also id entify loc at ions that a re success ful v ersus th os e that
contribute to a higher overall energy utilization. These
outputs are plotted in Figure 7 for an actively conditioned
version of the design model.
Figure 7: Mechanically conditioned metric outputs
Proceedings of the 15th IBPSA Conference
San Francisco, CA, USA, Aug. 7-9, 2017
The display of daylighting and natural ventilation
information is still worthwhile for actively conditioned
buildings, especially if they are conditioned using a
mixed-mode system that relies on passive strategies some
of the time.
The preceding sections describe a methodology for
organizing and displaying disparate sources of BPS data
to form spatial displays of building performance outputs
and drive design understanding from an architectural
point of view. The results are based on annual simulation
data, are spatially discrete, and can be displayed and
interpreted through a variety of temporal and statistical
methods through the utilization of the spatial ‘zone’ data
structure. A series of simple visualizations to describe the
total performance of a passive architectural design
strategies (Figure 6) was presented in addition to
suggestions for data display of buildings with active
conditioning systems. This section discusses some of the
impacts and limitations of this methodology.
Figure 6: Proposed passive dashboard view illustrating spatial ventilation, thermal comfort, and daylighting results
based on annual thermal, MRT and daylight performance simulations.
Proceedings of the 15th IBPSA Conference
San Francisco, CA, USA, Aug. 7-9, 2017
Relevance and Release of Tool
As covered in the introduction and review of
communication methods sections, spatial data
communication is important to enable intuitive design
understanding. The methods outlined in this paper are
implemented into a Grasshopper / Rhinoceros 3D plugin
which takes as an input a single IDF file. Therefore, the
goal is to create a large amount of actionable
environmental data while minimizing the need for
specialist modelling expertise. Referencing Figure 1, the
simulation model can be created in any GUI which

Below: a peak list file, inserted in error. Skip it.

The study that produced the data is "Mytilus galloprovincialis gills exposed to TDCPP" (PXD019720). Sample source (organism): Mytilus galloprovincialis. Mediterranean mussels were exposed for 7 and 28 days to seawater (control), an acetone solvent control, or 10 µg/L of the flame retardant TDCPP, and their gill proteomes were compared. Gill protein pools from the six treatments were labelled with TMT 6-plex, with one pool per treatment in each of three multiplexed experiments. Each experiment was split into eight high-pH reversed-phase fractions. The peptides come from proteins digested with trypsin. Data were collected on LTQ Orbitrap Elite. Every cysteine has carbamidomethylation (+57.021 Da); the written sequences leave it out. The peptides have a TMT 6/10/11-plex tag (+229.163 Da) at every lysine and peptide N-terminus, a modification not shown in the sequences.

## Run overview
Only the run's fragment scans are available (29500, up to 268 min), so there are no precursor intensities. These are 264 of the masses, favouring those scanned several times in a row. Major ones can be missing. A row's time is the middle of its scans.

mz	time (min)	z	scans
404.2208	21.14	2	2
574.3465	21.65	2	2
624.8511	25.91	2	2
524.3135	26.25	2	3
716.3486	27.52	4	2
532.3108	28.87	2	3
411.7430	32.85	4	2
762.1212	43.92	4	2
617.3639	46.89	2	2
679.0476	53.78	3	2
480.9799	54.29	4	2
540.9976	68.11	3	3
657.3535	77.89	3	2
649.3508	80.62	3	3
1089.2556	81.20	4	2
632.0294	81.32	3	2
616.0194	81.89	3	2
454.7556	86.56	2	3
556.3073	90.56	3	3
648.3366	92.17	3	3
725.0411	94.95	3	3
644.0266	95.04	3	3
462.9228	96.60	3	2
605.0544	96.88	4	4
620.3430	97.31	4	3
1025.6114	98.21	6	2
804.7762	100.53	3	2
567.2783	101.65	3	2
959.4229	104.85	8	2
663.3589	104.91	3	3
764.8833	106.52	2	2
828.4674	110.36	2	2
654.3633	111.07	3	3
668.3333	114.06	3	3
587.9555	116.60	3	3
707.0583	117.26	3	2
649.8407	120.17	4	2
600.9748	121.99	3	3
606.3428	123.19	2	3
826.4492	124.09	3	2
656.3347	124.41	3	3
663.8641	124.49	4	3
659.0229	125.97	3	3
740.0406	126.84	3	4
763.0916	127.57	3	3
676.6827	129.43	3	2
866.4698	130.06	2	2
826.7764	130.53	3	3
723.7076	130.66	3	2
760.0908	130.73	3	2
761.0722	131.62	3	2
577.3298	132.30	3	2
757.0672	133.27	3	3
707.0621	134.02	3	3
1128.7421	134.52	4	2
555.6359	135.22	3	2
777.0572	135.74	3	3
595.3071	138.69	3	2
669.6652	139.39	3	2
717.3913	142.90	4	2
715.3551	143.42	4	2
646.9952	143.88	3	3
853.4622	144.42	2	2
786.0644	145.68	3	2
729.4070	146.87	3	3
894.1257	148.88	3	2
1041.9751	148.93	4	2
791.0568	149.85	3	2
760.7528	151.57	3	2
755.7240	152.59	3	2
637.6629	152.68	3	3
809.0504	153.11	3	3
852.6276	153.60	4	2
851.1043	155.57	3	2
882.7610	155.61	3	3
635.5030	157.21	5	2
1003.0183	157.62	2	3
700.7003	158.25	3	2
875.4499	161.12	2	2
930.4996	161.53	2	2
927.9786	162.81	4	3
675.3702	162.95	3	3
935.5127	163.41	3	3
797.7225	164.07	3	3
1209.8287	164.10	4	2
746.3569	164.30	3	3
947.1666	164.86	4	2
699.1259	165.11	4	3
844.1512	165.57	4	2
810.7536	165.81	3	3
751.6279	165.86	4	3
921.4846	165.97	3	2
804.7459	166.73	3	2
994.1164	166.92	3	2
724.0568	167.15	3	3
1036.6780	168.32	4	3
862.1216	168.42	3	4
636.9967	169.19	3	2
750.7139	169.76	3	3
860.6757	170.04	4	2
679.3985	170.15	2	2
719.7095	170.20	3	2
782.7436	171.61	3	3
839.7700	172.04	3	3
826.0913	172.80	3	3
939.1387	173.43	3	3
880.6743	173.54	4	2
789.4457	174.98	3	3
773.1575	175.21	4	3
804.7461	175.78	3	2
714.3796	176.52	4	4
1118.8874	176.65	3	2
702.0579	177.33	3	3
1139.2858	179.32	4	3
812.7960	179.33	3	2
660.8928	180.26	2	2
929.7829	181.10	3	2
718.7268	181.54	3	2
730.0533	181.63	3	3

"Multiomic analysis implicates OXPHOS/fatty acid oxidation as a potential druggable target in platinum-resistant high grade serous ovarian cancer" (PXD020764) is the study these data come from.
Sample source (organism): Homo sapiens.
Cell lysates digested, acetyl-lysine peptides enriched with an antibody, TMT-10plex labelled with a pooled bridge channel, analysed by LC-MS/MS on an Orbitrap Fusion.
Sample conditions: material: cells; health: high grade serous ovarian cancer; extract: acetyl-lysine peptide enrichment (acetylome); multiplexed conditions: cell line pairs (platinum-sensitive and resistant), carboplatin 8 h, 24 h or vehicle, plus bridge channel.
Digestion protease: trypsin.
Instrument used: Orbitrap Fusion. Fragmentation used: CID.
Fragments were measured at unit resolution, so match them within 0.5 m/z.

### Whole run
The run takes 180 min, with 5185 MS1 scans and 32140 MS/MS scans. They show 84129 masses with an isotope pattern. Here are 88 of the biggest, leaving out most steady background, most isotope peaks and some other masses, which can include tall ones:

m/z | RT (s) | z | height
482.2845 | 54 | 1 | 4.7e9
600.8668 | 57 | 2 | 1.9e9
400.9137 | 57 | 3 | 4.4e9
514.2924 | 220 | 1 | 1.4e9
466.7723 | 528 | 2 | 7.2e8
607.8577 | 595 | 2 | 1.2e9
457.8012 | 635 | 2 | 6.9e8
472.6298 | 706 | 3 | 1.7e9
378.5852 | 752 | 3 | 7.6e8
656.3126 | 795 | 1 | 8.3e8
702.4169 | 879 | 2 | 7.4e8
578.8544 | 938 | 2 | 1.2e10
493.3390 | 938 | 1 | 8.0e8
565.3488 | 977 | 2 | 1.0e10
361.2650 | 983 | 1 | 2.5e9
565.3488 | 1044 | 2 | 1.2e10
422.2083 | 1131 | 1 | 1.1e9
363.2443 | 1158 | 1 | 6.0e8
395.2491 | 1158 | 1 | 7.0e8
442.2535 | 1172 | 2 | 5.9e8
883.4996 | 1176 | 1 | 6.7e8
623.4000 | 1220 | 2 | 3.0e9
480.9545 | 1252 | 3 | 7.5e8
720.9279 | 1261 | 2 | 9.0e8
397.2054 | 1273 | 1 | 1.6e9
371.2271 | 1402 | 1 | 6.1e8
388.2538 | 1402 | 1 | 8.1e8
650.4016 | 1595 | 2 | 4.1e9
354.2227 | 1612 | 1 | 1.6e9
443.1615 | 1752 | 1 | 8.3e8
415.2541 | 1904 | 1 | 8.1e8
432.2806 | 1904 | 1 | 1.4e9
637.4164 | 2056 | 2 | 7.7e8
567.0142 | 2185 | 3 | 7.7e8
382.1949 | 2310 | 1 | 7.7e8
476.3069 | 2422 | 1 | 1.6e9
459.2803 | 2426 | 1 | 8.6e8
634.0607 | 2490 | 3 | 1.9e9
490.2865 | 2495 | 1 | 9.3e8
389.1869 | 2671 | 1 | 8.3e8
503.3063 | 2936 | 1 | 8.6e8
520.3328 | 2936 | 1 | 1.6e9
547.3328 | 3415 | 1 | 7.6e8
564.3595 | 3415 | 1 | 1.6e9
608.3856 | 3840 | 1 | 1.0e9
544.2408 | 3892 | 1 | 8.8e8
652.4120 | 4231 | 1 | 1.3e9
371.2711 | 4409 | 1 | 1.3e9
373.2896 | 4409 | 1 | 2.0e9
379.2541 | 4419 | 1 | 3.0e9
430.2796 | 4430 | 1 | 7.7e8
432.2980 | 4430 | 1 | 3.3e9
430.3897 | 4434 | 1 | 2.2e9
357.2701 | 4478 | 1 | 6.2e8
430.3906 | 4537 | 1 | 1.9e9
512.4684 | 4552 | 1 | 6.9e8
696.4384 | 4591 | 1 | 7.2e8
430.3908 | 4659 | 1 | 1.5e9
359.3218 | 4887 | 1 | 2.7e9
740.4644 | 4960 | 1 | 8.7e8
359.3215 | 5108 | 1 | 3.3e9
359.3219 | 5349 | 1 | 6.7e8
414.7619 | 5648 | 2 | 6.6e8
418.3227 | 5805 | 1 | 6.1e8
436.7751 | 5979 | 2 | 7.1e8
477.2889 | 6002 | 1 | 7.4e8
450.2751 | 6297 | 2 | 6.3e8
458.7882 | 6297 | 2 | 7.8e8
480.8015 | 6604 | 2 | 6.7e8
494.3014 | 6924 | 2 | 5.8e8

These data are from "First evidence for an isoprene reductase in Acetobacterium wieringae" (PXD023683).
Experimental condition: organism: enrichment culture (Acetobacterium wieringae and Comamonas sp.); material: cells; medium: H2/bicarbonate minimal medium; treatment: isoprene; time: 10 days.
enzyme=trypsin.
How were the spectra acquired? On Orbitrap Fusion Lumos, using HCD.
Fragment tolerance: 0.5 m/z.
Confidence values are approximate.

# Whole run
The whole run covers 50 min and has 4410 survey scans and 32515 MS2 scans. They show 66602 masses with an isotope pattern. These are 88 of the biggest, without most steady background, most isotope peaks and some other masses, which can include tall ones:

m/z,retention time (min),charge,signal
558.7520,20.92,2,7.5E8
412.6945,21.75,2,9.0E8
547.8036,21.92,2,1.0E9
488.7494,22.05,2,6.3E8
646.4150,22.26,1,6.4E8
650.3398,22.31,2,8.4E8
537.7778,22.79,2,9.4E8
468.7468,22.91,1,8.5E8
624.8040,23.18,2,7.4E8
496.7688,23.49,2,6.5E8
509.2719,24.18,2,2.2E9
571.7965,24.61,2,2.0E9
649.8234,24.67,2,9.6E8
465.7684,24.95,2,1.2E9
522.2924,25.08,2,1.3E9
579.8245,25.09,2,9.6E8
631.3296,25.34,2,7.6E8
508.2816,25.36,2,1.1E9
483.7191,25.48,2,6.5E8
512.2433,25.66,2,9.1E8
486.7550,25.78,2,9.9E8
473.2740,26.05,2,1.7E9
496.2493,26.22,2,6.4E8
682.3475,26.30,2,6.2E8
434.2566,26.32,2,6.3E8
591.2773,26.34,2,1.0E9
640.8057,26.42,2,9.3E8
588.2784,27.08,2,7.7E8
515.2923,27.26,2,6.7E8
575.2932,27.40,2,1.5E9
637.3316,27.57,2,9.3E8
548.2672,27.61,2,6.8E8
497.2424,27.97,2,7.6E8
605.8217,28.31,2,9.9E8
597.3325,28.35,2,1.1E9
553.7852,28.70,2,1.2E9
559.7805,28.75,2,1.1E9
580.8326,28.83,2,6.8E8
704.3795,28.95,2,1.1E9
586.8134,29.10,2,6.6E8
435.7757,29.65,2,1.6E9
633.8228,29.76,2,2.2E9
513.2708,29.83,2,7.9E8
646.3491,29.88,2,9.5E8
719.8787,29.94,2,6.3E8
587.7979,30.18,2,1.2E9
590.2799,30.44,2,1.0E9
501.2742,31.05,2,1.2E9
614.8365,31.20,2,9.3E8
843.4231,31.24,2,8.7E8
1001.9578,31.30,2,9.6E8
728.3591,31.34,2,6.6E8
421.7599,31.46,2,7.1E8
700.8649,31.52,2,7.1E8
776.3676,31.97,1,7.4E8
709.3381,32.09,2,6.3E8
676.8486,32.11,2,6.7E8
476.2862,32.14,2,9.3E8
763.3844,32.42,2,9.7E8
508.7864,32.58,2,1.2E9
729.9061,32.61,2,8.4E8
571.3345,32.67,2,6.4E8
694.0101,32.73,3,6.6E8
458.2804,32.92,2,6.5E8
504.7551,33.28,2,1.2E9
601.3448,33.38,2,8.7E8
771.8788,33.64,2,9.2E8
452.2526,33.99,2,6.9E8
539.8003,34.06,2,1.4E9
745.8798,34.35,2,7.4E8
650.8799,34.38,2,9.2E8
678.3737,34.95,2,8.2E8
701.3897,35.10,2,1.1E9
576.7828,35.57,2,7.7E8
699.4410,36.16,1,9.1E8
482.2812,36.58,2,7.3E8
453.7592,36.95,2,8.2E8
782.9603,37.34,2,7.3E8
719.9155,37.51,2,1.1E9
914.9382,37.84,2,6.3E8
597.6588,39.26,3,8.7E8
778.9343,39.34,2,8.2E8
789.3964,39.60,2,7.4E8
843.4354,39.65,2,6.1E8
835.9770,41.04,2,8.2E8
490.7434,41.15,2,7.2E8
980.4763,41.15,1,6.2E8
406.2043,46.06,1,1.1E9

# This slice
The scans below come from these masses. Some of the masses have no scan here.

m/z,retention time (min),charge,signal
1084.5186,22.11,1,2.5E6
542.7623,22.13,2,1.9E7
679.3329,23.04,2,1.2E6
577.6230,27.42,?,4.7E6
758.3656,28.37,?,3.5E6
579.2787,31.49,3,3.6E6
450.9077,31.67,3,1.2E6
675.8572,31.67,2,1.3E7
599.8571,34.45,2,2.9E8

supports EnergyPlus such as DesignBuilder, DIVA-for-
Rhino, Honeybee, OpenStudio, or Simergy. The model
processing and generation of spatial data steps in Figure 1
are made possible through standalone Python programs
which are independent of any paid software. Only the
visualization and display framework reported herein is
tied to a specific commercial software package—
McNeel’s Grasshopper environment for Rhinoceros 3D.
An attempt has been made at creating a standardized
results format which may be in the future readable by
other display frameworks such as web-based tools or
other building performance simulation GUI’s.
The tool is based upon the Mr. Comfy plugin and will be
released simultaneously with the publication of this paper.
Users will be able to use spatially mapped thermal
outputs, thermal comfort, daylight and ventilation to
better comprehend, communicate and respond to a
design’s performance.
As with any method, time and effort required are
important to consider when assessing impact potential. To
generate the spatially specific thermal comfort and
daylight results depicted in this paper, the simulation time
was approximately 11 seconds per sensor using a single-
core of a 2.4 GHz processor. This equated to a simulation
time of approximately 3 and 1/2 hours for the display
shown in Figure 6. For rapid design iterations, the density
of sensors can be reduced, significantly lowering the time
required. Effort in preparing the simulations and
visualizations is often a larger concern than calculation
time, as it takes direct human effort to prepare multiple
simulation models rather than computer effort. Because
the tool presented herein generates data from a single
energy modelling input, the intent is to minimize time
spent building separate models. In addition, all the
building performance outputs displayed in this paper were
completely generated using the tool, sans-editing with the
exception of the axonometric building graphic at the
bottom of Figure 6, the addition of North arrows and scale
bars, and the CFD results displayed in Figure 8.
One serious limitation of the tool is that AFN’s in
EnergyPlus do not actually allow for the extrapolation of
spatially localized air velocity within spaces, only bulk
volumetric flow through an air volume. CFD calculations
would allow a deeper level of understanding of the
ventilation performance of a space; however, as
mentioned earlier, this is computationally infeasible,
because a significant number of individual CFD
calculations would be needed in order to fill the ‘zone’
data structure with 8760 hours of data. While recognizing
this limitation, the authors did test a typical wind situation
using CFD for the test building, which is depicted in
Figure 8 below. It is compared against the annual average
ACH data shown earlier. This is not a direct comparison
because the result is annualized data (ACH) versus point-
in-time data (m/s); however, it seems clear that ventilation
trends do match between the two calculations. The
authors look forward to a time where annualized CFD
calculations are easily possible.
The authors acknowledge financial support from the
SUTD-MIT International Design Center (IDC) under
project no. IDG21500108. Any opinions expressed herein
are those of the authors and do not reflect the views of the
Figure 8: Comparison Between a Single CFD Result and